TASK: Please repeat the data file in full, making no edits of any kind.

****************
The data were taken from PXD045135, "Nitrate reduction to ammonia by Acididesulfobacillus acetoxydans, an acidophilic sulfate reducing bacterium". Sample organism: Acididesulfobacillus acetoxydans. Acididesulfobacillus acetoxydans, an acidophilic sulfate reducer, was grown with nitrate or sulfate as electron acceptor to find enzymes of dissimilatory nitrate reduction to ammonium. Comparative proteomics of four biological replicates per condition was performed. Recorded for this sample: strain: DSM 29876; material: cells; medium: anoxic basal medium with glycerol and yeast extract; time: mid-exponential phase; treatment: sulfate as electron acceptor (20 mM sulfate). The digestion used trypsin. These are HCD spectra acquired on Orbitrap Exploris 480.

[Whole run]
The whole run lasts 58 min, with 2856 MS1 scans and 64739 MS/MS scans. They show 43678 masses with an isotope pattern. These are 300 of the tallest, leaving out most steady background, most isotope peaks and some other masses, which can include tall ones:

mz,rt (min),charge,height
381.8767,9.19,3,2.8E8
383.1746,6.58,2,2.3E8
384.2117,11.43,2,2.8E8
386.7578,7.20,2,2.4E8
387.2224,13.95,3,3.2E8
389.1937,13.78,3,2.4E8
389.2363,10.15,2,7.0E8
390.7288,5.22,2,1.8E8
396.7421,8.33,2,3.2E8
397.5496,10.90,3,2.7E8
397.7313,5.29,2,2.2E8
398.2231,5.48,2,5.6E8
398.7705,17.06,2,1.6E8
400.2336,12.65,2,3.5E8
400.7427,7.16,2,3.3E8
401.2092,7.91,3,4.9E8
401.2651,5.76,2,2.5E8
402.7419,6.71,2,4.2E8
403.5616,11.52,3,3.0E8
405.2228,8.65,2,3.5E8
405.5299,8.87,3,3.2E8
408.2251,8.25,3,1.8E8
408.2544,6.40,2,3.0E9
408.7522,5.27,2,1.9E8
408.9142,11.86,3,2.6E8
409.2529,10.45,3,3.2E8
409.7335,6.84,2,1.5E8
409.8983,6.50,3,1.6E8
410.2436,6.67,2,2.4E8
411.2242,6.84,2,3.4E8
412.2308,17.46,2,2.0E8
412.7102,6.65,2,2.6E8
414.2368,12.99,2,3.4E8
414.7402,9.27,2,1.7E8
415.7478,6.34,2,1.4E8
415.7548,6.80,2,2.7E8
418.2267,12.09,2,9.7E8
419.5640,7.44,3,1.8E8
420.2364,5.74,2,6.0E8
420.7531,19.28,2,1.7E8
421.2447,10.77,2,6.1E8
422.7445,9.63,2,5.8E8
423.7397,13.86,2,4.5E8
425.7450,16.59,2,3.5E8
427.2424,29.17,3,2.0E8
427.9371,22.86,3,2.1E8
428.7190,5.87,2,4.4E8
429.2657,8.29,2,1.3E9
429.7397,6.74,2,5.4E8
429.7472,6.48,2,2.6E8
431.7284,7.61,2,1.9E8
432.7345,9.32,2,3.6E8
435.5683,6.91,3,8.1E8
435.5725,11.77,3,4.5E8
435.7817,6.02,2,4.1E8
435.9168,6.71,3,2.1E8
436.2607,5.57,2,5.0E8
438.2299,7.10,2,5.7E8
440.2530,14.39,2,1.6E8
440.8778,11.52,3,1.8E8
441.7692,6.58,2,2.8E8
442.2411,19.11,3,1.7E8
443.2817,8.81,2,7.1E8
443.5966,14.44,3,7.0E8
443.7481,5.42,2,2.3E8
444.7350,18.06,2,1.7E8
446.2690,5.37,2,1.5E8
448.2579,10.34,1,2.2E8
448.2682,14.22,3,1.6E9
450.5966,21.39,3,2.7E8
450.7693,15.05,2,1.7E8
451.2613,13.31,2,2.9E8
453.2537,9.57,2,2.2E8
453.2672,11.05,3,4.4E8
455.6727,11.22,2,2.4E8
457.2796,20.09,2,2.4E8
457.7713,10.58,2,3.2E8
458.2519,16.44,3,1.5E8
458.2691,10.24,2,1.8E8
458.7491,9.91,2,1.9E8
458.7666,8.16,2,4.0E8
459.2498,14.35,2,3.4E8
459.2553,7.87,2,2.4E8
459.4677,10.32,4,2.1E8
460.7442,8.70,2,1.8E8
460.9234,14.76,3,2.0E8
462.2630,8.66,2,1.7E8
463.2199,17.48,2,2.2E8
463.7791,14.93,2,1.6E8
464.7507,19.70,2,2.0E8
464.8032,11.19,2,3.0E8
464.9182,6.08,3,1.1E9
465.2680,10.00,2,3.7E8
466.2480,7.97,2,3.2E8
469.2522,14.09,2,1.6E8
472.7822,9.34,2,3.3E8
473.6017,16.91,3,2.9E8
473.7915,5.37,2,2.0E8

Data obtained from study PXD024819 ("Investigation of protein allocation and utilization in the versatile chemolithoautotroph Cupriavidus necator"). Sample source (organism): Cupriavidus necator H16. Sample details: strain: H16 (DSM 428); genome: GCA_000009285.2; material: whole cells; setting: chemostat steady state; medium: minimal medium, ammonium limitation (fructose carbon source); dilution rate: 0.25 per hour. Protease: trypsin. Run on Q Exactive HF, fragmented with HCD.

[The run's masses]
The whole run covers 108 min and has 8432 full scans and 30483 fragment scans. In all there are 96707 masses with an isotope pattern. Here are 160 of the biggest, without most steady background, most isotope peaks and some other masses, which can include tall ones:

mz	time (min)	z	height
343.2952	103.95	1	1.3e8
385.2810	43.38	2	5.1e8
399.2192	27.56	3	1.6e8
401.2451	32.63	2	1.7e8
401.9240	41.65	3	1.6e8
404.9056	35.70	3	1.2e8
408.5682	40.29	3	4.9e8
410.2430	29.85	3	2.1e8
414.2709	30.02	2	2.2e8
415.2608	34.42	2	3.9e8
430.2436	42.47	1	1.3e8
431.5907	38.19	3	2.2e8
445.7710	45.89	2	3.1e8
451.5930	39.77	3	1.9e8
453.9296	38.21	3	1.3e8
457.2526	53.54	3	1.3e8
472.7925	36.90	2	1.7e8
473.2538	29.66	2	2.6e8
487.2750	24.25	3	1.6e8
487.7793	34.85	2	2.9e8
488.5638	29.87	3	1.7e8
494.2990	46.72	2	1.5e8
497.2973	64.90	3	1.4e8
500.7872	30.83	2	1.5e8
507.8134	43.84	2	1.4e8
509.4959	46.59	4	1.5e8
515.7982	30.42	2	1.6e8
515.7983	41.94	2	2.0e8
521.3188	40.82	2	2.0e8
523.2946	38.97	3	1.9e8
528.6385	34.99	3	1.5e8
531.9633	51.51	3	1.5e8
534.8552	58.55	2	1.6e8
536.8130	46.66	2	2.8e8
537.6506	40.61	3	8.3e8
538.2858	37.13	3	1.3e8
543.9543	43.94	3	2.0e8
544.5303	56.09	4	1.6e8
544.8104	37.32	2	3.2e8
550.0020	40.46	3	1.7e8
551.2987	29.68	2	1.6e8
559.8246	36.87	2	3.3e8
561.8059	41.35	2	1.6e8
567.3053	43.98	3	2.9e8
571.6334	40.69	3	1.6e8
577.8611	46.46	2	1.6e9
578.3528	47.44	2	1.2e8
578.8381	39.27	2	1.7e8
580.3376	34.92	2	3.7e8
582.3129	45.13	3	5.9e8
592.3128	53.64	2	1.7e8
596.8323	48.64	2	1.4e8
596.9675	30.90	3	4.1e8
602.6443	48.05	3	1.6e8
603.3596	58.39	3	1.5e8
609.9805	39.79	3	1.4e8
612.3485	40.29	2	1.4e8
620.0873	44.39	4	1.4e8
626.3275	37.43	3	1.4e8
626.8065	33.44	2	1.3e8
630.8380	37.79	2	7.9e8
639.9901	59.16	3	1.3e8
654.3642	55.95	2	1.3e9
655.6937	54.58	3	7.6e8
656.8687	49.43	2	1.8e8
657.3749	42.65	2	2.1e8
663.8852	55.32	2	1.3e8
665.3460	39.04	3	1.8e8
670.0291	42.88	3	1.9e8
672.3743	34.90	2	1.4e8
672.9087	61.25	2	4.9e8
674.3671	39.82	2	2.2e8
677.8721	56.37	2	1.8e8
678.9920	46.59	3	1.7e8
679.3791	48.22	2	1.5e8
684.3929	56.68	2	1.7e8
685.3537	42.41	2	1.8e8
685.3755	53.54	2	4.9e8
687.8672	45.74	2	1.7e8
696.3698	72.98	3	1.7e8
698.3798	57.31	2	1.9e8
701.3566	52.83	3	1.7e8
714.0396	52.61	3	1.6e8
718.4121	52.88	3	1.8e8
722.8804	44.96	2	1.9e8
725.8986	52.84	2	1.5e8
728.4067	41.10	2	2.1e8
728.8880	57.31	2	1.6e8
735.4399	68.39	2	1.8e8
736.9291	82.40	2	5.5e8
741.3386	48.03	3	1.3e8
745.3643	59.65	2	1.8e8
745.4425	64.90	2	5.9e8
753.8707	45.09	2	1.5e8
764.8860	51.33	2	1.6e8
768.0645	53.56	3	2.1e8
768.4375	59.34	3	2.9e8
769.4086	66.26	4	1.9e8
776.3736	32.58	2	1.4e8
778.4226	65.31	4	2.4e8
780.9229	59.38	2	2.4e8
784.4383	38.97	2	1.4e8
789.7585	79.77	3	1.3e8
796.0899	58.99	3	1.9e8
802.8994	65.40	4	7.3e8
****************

The data were taken from PXD045135, "Nitrate reduction to ammonia by Acididesulfobacillus acetoxydans, an acidophilic sulfate reducing bacterium". Sample organism: Acididesulfobacillus acetoxydans. Acididesulfobacillus acetoxydans, an acidophilic sulfate reducer, was grown with nitrate or sulfate as electron acceptor to find enzymes of dissimilatory nitrate reduction to ammonium. Comparative proteomics of four biological replicates per condition was performed. Recorded for this sample: strain: DSM 29876; material: cells; medium: anoxic basal medium with glycerol and yeast extract; time: mid-exponential phase; treatment: sulfate as electron acceptor (20 mM sulfate). The digestion used trypsin. These are HCD spectra acquired on Orbitrap Exploris 480.

[Whole run]
The whole run lasts 58 min, with 2856 MS1 scans and 64739 MS/MS scans. They show 43678 masses with an isotope pattern. These are 300 of the tallest, leaving out most steady background, most isotope peaks and some other masses, which can include tall ones:

mz,rt (min),charge,height
381.8767,9.19,3,2.8E8
383.1746,6.58,2,2.3E8
384.2117,11.43,2,2.8E8
386.7578,7.20,2,2.4E8
387.2224,13.95,3,3.2E8
389.1937,13.78,3,2.4E8
389.2363,10.15,2,7.0E8
390.7288,5.22,2,1.8E8
396.7421,8.33,2,3.2E8
397.5496,10.90,3,2.7E8
397.7313,5.29,2,2.2E8
398.2231,5.48,2,5.6E8
398.7705,17.06,2,1.6E8
400.2336,12.65,2,3.5E8
400.7427,7.16,2,3.3E8
401.2092,7.91,3,4.9E8
401.2651,5.76,2,2.5E8
402.7419,6.71,2,4.2E8
403.5616,11.52,3,3.0E8
405.2228,8.65,2,3.5E8
405.5299,8.87,3,3.2E8
408.2251,8.25,3,1.8E8
408.2544,6.40,2,3.0E9
408.7522,5.27,2,1.9E8
408.9142,11.86,3,2.6E8
409.2529,10.45,3,3.2E8
409.7335,6.84,2,1.5E8
409.8983,6.50,3,1.6E8
410.2436,6.67,2,2.4E8
411.2242,6.84,2,3.4E8
412.2308,17.46,2,2.0E8
412.7102,6.65,2,2.6E8
414.2368,12.99,2,3.4E8
414.7402,9.27,2,1.7E8
415.7478,6.34,2,1.4E8
415.7548,6.80,2,2.7E8
418.2267,12.09,2,9.7E8
419.5640,7.44,3,1.8E8
420.2364,5.74,2,6.0E8
420.7531,19.28,2,1.7E8
421.2447,10.77,2,6.1E8
422.7445,9.63,2,5.8E8
423.7397,13.86,2,4.5E8
425.7450,16.59,2,3.5E8
427.2424,29.17,3,2.0E8
427.9371,22.86,3,2.1E8
428.7190,5.87,2,4.4E8
429.2657,8.29,2,1.3E9
429.7397,6.74,2,5.4E8
429.7472,6.48,2,2.6E8
431.7284,7.61,2,1.9E8
432.7345,9.32,2,3.6E8
435.5683,6.91,3,8.1E8
435.5725,11.77,3,4.5E8
435.7817,6.02,2,4.1E8
435.9168,6.71,3,2.1E8
436.2607,5.57,2,5.0E8
438.2299,7.10,2,5.7E8
440.2530,14.39,2,1.6E8
440.8778,11.52,3,1.8E8
441.7692,6.58,2,2.8E8
442.2411,19.11,3,1.7E8
443.2817,8.81,2,7.1E8
443.5966,14.44,3,7.0E8
443.7481,5.42,2,2.3E8
444.7350,18.06,2,1.7E8
446.2690,5.37,2,1.5E8
448.2579,10.34,1,2.2E8
448.2682,14.22,3,1.6E9
450.5966,21.39,3,2.7E8
450.7693,15.05,2,1.7E8
451.2613,13.31,2,2.9E8
453.2537,9.57,2,2.2E8
453.2672,11.05,3,4.4E8
455.6727,11.22,2,2.4E8
457.2796,20.09,2,2.4E8
457.7713,10.58,2,3.2E8
458.2519,16.44,3,1.5E8
458.2691,10.24,2,1.8E8
458.7491,9.91,2,1.9E8
458.7666,8.16,2,4.0E8
459.2498,14.35,2,3.4E8
459.2553,7.87,2,2.4E8
459.4677,10.32,4,2.1E8
460.7442,8.70,2,1.8E8
460.9234,14.76,3,2.0E8
462.2630,8.66,2,1.7E8
463.2199,17.48,2,2.2E8
463.7791,14.93,2,1.6E8
464.7507,19.70,2,2.0E8
464.8032,11.19,2,3.0E8
464.9182,6.08,3,1.1E9
465.2680,10.00,2,3.7E8
466.2480,7.97,2,3.2E8
469.2522,14.09,2,1.6E8
472.7822,9.34,2,3.3E8
473.6017,16.91,3,2.9E8
473.7915,5.37,2,2.0E8

Data obtained from study PXD024819 ("Investigation of protein allocation and utilization in the versatile chemolithoautotroph Cupriavidus necator"). Sample source (organism): Cupriavidus necator H16. Sample details: strain: H16 (DSM 428); genome: GCA_000009285.2; material: whole cells; setting: chemostat steady state; medium: minimal medium, ammonium limitation (fructose carbon source); dilution rate: 0.25 per hour. Protease: trypsin. Run on Q Exactive HF, fragmented with HCD.

[The run's masses]
The whole run covers 108 min and has 8432 full scans and 30483 fragment scans. In all there are 96707 masses with an isotope pattern. Here are 160 of the biggest, without most steady background, most isotope peaks and some other masses, which can include tall ones:

mz	time (min)	z	height
343.2952	103.95	1	1.3e8
385.2810	43.38	2	5.1e8
399.2192	27.56	3	1.6e8
401.2451	32.63	2	1.7e8
401.9240	41.65	3	1.6e8
404.9056	35.70	3	1.2e8
408.5682	40.29	3	4.9e8
410.2430	29.85	3	2.1e8
414.2709	30.02	2	2.2e8
415.2608	34.42	2	3.9e8
430.2436	42.47	1	1.3e8
431.5907	38.19	3	2.2e8
445.7710	45.89	2	3.1e8
451.5930	39.77	3	1.9e8
453.9296	38.21	3	1.3e8
457.2526	53.54	3	1.3e8
472.7925	36.90	2	1.7e8
473.2538	29.66	2	2.6e8
487.2750	24.25	3	1.6e8
487.7793	34.85	2	2.9e8
488.5638	29.87	3	1.7e8
494.2990	46.72	2	1.5e8
497.2973	64.90	3	1.4e8
500.7872	30.83	2	1.5e8
507.8134	43.84	2	1.4e8
509.4959	46.59	4	1.5e8
515.7982	30.42	2	1.6e8
515.7983	41.94	2	2.0e8
521.3188	40.82	2	2.0e8
523.2946	38.97	3	1.9e8
528.6385	34.99	3	1.5e8
531.9633	51.51	3	1.5e8
534.8552	58.55	2	1.6e8
536.8130	46.66	2	2.8e8
537.6506	40.61	3	8.3e8
538.2858	37.13	3	1.3e8
543.9543	43.94	3	2.0e8
544.5303	56.09	4	1.6e8
544.8104	37.32	2	3.2e8
550.0020	40.46	3	1.7e8
551.2987	29.68	2	1.6e8
559.8246	36.87	2	3.3e8
561.8059	41.35	2	1.6e8
567.3053	43.98	3	2.9e8
571.6334	40.69	3	1.6e8
577.8611	46.46	2	1.6e9
578.3528	47.44	2	1.2e8
578.8381	39.27	2	1.7e8
580.3376	34.92	2	3.7e8
582.3129	45.13	3	5.9e8
592.3128	53.64	2	1.7e8
596.8323	48.64	2	1.4e8
596.9675	30.90	3	4.1e8
602.6443	48.05	3	1.6e8
603.3596	58.39	3	1.5e8
609.9805	39.79	3	1.4e8
612.3485	40.29	2	1.4e8
620.0873	44.39	4	1.4e8
626.3275	37.43	3	1.4e8
626.8065	33.44	2	1.3e8
630.8380	37.79	2	7.9e8
639.9901	59.16	3	1.3e8
654.3642	55.95	2	1.3e9
655.6937	54.58	3	7.6e8
656.8687	49.43	2	1.8e8
657.3749	42.65	2	2.1e8
663.8852	55.32	2	1.3e8
665.3460	39.04	3	1.8e8
670.0291	42.88	3	1.9e8
672.3743	34.90	2	1.4e8
672.9087	61.25	2	4.9e8
674.3671	39.82	2	2.2e8
677.8721	56.37	2	1.8e8
678.9920	46.59	3	1.7e8
679.3791	48.22	2	1.5e8
684.3929	56.68	2	1.7e8
685.3537	42.41	2	1.8e8
685.3755	53.54	2	4.9e8
687.8672	45.74	2	1.7e8
696.3698	72.98	3	1.7e8
698.3798	57.31	2	1.9e8
701.3566	52.83	3	1.7e8
714.0396	52.61	3	1.6e8
718.4121	52.88	3	1.8e8
722.8804	44.96	2	1.9e8
725.8986	52.84	2	1.5e8
728.4067	41.10	2	2.1e8
728.8880	57.31	2	1.6e8
735.4399	68.39	2	1.8e8
736.9291	82.40	2	5.5e8
741.3386	48.03	3	1.3e8
745.3643	59.65	2	1.8e8
745.4425	64.90	2	5.9e8
753.8707	45.09	2	1.5e8
764.8860	51.33	2	1.6e8
768.0645	53.56	3	2.1e8
768.4375	59.34	3	2.9e8
769.4086	66.26	4	1.9e8
776.3736	32.58	2	1.4e8
778.4226	65.31	4	2.4e8
780.9229	59.38	2	2.4e8
784.4383	38.97	2	1.4e8
789.7585	79.77	3	1.3e8
796.0899	58.99	3	1.9e8
802.8994	65.40	4	7.3e8